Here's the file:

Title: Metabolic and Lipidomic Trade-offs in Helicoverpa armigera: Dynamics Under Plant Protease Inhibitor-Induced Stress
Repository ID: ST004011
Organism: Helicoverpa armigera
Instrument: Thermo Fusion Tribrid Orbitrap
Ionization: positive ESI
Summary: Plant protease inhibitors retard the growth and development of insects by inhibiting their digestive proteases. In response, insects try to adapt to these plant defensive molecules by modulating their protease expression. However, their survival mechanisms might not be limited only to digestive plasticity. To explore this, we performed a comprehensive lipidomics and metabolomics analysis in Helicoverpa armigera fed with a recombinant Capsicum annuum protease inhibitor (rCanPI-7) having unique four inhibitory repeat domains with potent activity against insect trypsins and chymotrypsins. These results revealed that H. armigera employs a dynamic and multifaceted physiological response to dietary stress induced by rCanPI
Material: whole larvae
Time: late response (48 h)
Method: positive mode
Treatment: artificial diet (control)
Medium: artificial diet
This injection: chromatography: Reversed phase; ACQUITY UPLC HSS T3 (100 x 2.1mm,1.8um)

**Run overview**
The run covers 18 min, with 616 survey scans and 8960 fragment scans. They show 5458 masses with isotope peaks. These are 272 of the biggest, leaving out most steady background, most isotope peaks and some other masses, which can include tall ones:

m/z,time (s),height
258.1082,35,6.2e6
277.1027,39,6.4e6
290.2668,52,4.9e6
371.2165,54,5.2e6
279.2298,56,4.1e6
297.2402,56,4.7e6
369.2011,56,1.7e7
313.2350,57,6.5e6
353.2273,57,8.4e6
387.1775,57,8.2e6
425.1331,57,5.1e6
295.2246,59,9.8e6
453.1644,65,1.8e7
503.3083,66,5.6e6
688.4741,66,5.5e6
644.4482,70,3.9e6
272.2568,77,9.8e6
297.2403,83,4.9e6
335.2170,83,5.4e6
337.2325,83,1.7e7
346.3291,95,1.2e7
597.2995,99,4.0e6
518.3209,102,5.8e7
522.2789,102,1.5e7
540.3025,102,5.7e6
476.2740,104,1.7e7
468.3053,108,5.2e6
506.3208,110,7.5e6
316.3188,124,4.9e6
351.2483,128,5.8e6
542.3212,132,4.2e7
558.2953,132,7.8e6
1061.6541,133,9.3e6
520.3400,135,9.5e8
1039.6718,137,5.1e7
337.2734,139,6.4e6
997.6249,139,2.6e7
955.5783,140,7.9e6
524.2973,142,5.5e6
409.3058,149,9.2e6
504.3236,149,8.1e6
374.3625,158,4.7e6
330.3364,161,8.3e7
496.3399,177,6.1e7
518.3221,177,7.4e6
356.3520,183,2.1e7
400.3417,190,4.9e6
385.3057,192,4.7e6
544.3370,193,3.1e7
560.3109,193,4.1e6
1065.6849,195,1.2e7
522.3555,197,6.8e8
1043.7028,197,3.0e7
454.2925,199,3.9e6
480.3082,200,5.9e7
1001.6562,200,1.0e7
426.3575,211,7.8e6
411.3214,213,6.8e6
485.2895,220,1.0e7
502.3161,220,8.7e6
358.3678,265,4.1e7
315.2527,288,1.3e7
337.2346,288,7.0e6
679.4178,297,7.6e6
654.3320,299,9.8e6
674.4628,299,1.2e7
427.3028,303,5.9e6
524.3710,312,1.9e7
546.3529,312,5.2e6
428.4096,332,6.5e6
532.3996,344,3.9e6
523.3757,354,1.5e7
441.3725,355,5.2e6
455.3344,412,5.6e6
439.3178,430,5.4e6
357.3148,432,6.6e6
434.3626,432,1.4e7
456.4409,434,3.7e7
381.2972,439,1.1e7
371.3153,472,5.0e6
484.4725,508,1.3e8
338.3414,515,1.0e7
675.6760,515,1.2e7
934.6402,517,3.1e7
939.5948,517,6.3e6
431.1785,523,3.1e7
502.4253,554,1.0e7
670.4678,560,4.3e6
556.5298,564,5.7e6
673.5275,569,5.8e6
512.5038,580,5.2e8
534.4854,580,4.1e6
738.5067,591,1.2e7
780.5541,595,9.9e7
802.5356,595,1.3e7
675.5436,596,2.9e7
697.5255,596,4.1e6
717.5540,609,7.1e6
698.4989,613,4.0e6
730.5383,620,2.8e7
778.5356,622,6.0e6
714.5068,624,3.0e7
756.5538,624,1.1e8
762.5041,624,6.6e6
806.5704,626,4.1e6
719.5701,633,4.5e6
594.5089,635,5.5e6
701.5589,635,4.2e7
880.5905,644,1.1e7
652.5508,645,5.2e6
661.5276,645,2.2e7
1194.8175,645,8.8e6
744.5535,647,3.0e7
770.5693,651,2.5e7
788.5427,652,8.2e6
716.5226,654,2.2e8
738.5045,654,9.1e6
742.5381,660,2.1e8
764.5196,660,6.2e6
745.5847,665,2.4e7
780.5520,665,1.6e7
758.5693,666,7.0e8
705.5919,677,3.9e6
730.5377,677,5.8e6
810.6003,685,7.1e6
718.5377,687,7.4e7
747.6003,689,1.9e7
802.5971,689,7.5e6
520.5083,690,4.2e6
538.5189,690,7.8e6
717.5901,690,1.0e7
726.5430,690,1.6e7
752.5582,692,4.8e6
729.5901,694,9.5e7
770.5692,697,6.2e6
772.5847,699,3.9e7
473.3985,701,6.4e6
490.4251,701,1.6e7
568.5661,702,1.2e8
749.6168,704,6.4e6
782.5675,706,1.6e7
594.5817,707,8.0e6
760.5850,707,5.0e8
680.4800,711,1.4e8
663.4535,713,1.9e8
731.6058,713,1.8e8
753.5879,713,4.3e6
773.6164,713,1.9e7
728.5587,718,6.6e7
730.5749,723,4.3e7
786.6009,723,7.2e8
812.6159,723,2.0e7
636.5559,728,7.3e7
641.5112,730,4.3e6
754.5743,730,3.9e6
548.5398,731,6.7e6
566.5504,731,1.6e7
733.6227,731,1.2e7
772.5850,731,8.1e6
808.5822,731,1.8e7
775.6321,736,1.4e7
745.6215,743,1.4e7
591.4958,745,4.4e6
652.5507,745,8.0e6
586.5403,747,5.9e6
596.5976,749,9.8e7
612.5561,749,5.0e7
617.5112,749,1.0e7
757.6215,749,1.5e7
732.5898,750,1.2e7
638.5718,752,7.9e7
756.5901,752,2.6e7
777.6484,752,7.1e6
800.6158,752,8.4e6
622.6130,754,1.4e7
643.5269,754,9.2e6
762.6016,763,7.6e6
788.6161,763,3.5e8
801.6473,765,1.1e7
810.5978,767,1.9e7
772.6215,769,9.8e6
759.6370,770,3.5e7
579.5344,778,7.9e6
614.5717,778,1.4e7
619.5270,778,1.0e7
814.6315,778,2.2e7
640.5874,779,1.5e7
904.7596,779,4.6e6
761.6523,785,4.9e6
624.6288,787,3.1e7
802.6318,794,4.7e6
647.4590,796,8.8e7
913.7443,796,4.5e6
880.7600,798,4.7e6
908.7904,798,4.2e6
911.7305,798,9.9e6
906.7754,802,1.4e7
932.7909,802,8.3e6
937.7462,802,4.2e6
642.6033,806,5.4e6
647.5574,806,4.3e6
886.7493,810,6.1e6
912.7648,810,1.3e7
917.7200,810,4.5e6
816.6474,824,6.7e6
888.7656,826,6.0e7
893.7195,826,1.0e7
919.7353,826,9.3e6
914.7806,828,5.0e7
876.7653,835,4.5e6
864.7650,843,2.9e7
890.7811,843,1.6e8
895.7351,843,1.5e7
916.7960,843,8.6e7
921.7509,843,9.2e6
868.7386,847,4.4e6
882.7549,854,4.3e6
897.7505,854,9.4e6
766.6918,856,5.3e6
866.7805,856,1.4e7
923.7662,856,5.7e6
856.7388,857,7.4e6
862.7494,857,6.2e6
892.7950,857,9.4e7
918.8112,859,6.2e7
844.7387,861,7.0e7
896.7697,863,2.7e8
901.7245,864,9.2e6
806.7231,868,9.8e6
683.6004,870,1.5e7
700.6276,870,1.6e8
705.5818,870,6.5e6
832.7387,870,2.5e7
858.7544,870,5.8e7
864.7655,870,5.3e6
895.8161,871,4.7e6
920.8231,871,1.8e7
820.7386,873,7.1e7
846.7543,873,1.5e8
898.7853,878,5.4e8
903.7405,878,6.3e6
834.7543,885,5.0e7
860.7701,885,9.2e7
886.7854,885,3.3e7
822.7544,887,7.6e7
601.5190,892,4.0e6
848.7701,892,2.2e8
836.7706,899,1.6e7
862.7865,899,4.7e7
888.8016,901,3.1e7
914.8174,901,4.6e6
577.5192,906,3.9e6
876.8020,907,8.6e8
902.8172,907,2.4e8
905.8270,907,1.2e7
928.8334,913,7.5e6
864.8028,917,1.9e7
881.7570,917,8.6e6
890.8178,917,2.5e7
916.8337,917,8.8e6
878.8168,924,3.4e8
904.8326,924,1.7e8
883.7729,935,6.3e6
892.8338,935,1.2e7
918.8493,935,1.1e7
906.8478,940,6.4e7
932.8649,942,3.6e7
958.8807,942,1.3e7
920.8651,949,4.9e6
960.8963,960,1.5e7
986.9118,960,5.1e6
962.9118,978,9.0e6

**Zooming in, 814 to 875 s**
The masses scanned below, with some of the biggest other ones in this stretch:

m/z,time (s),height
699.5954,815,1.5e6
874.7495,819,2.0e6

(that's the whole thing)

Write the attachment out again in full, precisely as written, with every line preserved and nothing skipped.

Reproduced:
Title: Metabolic and Lipidomic Trade-offs in Helicoverpa armigera: Dynamics Under Plant Protease Inhibitor-Induced Stress
Repository ID: ST004011
Organism: Helicoverpa armigera
Instrument: Thermo Fusion Tribrid Orbitrap
Ionization: positive ESI
Summary: Plant protease inhibitors retard the growth and development of insects by inhibiting their digestive proteases. In response, insects try to adapt to these plant defensive molecules by modulating their protease expression. However, their survival mechanisms might not be limited only to digestive plasticity. To explore this, we performed a comprehensive lipidomics and metabolomics analysis in Helicoverpa armigera fed with a recombinant Capsicum annuum protease inhibitor (rCanPI-7) having unique four inhibitory repeat domains with potent activity against insect trypsins and chymotrypsins. These results revealed that H. armigera employs a dynamic and multifaceted physiological response to dietary stress induced by rCanPI
Material: whole larvae
Time: late response (48 h)
Method: positive mode
Treatment: artificial diet (control)
Medium: artificial diet
This injection: chromatography: Reversed phase; ACQUITY UPLC HSS T3 (100 x 2.1mm,1.8um)

**Run overview**
The run covers 18 min, with 616 survey scans and 8960 fragment scans. They show 5458 masses with isotope peaks. These are 272 of the biggest, leaving out most steady background, most isotope peaks and some other masses, which can include tall ones:

m/z,time (s),height
258.1082,35,6.2e6
277.1027,39,6.4e6
290.2668,52,4.9e6
371.2165,54,5.2e6
279.2298,56,4.1e6
297.2402,56,4.7e6
369.2011,56,1.7e7
313.2350,57,6.5e6
353.2273,57,8.4e6
387.1775,57,8.2e6
425.1331,57,5.1e6
295.2246,59,9.8e6
453.1644,65,1.8e7
503.3083,66,5.6e6
688.4741,66,5.5e6
644.4482,70,3.9e6
272.2568,77,9.8e6
297.2403,83,4.9e6
335.2170,83,5.4e6
337.2325,83,1.7e7
346.3291,95,1.2e7
597.2995,99,4.0e6
518.3209,102,5.8e7
522.2789,102,1.5e7
540.3025,102,5.7e6
476.2740,104,1.7e7
468.3053,108,5.2e6
506.3208,110,7.5e6
316.3188,124,4.9e6
351.2483,128,5.8e6
542.3212,132,4.2e7
558.2953,132,7.8e6
1061.6541,133,9.3e6
520.3400,135,9.5e8
1039.6718,137,5.1e7
337.2734,139,6.4e6
997.6249,139,2.6e7
955.5783,140,7.9e6
524.2973,142,5.5e6
409.3058,149,9.2e6
504.3236,149,8.1e6
374.3625,158,4.7e6
330.3364,161,8.3e7
496.3399,177,6.1e7
518.3221,177,7.4e6
356.3520,183,2.1e7
400.3417,190,4.9e6
385.3057,192,4.7e6
544.3370,193,3.1e7
560.3109,193,4.1e6
1065.6849,195,1.2e7
522.3555,197,6.8e8
1043.7028,197,3.0e7
454.2925,199,3.9e6
480.3082,200,5.9e7
1001.6562,200,1.0e7
426.3575,211,7.8e6
411.3214,213,6.8e6
485.2895,220,1.0e7
502.3161,220,8.7e6
358.3678,265,4.1e7
315.2527,288,1.3e7
337.2346,288,7.0e6
679.4178,297,7.6e6
654.3320,299,9.8e6
674.4628,299,1.2e7
427.3028,303,5.9e6
524.3710,312,1.9e7
546.3529,312,5.2e6
428.4096,332,6.5e6
532.3996,344,3.9e6
523.3757,354,1.5e7
441.3725,355,5.2e6
455.3344,412,5.6e6
439.3178,430,5.4e6
357.3148,432,6.6e6
434.3626,432,1.4e7
456.4409,434,3.7e7
381.2972,439,1.1e7
371.3153,472,5.0e6
484.4725,508,1.3e8
338.3414,515,1.0e7
675.6760,515,1.2e7
934.6402,517,3.1e7
939.5948,517,6.3e6
431.1785,523,3.1e7
502.4253,554,1.0e7
670.4678,560,4.3e6
556.5298,564,5.7e6
673.5275,569,5.8e6
512.5038,580,5.2e8
534.4854,580,4.1e6
738.5067,591,1.2e7
780.5541,595,9.9e7
802.5356,595,1.3e7
675.5436,596,2.9e7
697.5255,596,4.1e6
717.5540,609,7.1e6
698.4989,613,4.0e6
730.5383,620,2.8e7
778.5356,622,6.0e6
714.5068,624,3.0e7
756.5538,624,1.1e8
762.5041,624,6.6e6
806.5704,626,4.1e6
719.5701,633,4.5e6
594.5089,635,5.5e6
701.5589,635,4.2e7
880.5905,644,1.1e7
652.5508,645,5.2e6
661.5276,645,2.2e7
1194.8175,645,8.8e6
744.5535,647,3.0e7
770.5693,651,2.5e7
788.5427,652,8.2e6
716.5226,654,2.2e8
738.5045,654,9.1e6
742.5381,660,2.1e8
764.5196,660,6.2e6
745.5847,665,2.4e7
780.5520,665,1.6e7
758.5693,666,7.0e8
705.5919,677,3.9e6
730.5377,677,5.8e6
810.6003,685,7.1e6
718.5377,687,7.4e7
747.6003,689,1.9e7
802.5971,689,7.5e6
520.5083,690,4.2e6
538.5189,690,7.8e6
717.5901,690,1.0e7
726.5430,690,1.6e7
752.5582,692,4.8e6
729.5901,694,9.5e7
770.5692,697,6.2e6
772.5847,699,3.9e7
473.3985,701,6.4e6
490.4251,701,1.6e7
568.5661,702,1.2e8
749.6168,704,6.4e6
782.5675,706,1.6e7
594.5817,707,8.0e6
760.5850,707,5.0e8
680.4800,711,1.4e8
663.4535,713,1.9e8
731.6058,713,1.8e8
753.5879,713,4.3e6
773.6164,713,1.9e7
728.5587,718,6.6e7
730.5749,723,4.3e7
786.6009,723,7.2e8
812.6159,723,2.0e7
636.5559,728,7.3e7
641.5112,730,4.3e6
754.5743,730,3.9e6
548.5398,731,6.7e6
566.5504,731,1.6e7
733.6227,731,1.2e7
772.5850,731,8.1e6
808.5822,731,1.8e7
775.6321,736,1.4e7
745.6215,743,1.4e7
591.4958,745,4.4e6
652.5507,745,8.0e6
586.5403,747,5.9e6
596.5976,749,9.8e7
612.5561,749,5.0e7
617.5112,749,1.0e7
757.6215,749,1.5e7
732.5898,750,1.2e7
638.5718,752,7.9e7
756.5901,752,2.6e7
777.6484,752,7.1e6
800.6158,752,8.4e6
622.6130,754,1.4e7
643.5269,754,9.2e6
762.6016,763,7.6e6
788.6161,763,3.5e8
801.6473,765,1.1e7
810.5978,767,1.9e7
772.6215,769,9.8e6
759.6370,770,3.5e7
579.5344,778,7.9e6
614.5717,778,1.4e7
619.5270,778,1.0e7
814.6315,778,2.2e7
640.5874,779,1.5e7
904.7596,779,4.6e6
761.6523,785,4.9e6
624.6288,787,3.1e7
802.6318,794,4.7e6
647.4590,796,8.8e7
913.7443,796,4.5e6
880.7600,798,4.7e6
908.7904,798,4.2e6
911.7305,798,9.9e6
906.7754,802,1.4e7
932.7909,802,8.3e6
937.7462,802,4.2e6
642.6033,806,5.4e6
647.5574,806,4.3e6
886.7493,810,6.1e6
912.7648,810,1.3e7
917.7200,810,4.5e6
816.6474,824,6.7e6
888.7656,826,6.0e7
893.7195,826,1.0e7
919.7353,826,9.3e6
914.7806,828,5.0e7
876.7653,835,4.5e6
864.7650,843,2.9e7
890.7811,843,1.6e8
895.7351,843,1.5e7
916.7960,843,8.6e7
921.7509,843,9.2e6
868.7386,847,4.4e6
882.7549,854,4.3e6
897.7505,854,9.4e6
766.6918,856,5.3e6
866.7805,856,1.4e7
923.7662,856,5.7e6
856.7388,857,7.4e6
862.7494,857,6.2e6
892.7950,857,9.4e7
918.8112,859,6.2e7
844.7387,861,7.0e7
896.7697,863,2.7e8
901.7245,864,9.2e6
806.7231,868,9.8e6
683.6004,870,1.5e7
700.6276,870,1.6e8
705.5818,870,6.5e6
832.7387,870,2.5e7
858.7544,870,5.8e7
864.7655,870,5.3e6
895.8161,871,4.7e6
920.8231,871,1.8e7
820.7386,873,7.1e7
846.7543,873,1.5e8
898.7853,878,5.4e8
903.7405,878,6.3e6
834.7543,885,5.0e7
860.7701,885,9.2e7
886.7854,885,3.3e7
822.7544,887,7.6e7
601.5190,892,4.0e6
848.7701,892,2.2e8
836.7706,899,1.6e7
862.7865,899,4.7e7
888.8016,901,3.1e7
914.8174,901,4.6e6
577.5192,906,3.9e6
876.8020,907,8.6e8
902.8172,907,2.4e8
905.8270,907,1.2e7
928.8334,913,7.5e6
864.8028,917,1.9e7
881.7570,917,8.6e6
890.8178,917,2.5e7
916.8337,917,8.8e6
878.8168,924,3.4e8
904.8326,924,1.7e8
883.7729,935,6.3e6
892.8338,935,1.2e7
918.8493,935,1.1e7
906.8478,940,6.4e7
932.8649,942,3.6e7
958.8807,942,1.3e7
920.8651,949,4.9e6
960.8963,960,1.5e7
986.9118,960,5.1e6
962.9118,978,9.0e6

**Zooming in, 814 to 875 s**
The masses scanned below, with some of the biggest other ones in this stretch:

m/z,time (s),height
699.5954,815,1.5e6
874.7495,819,2.0e6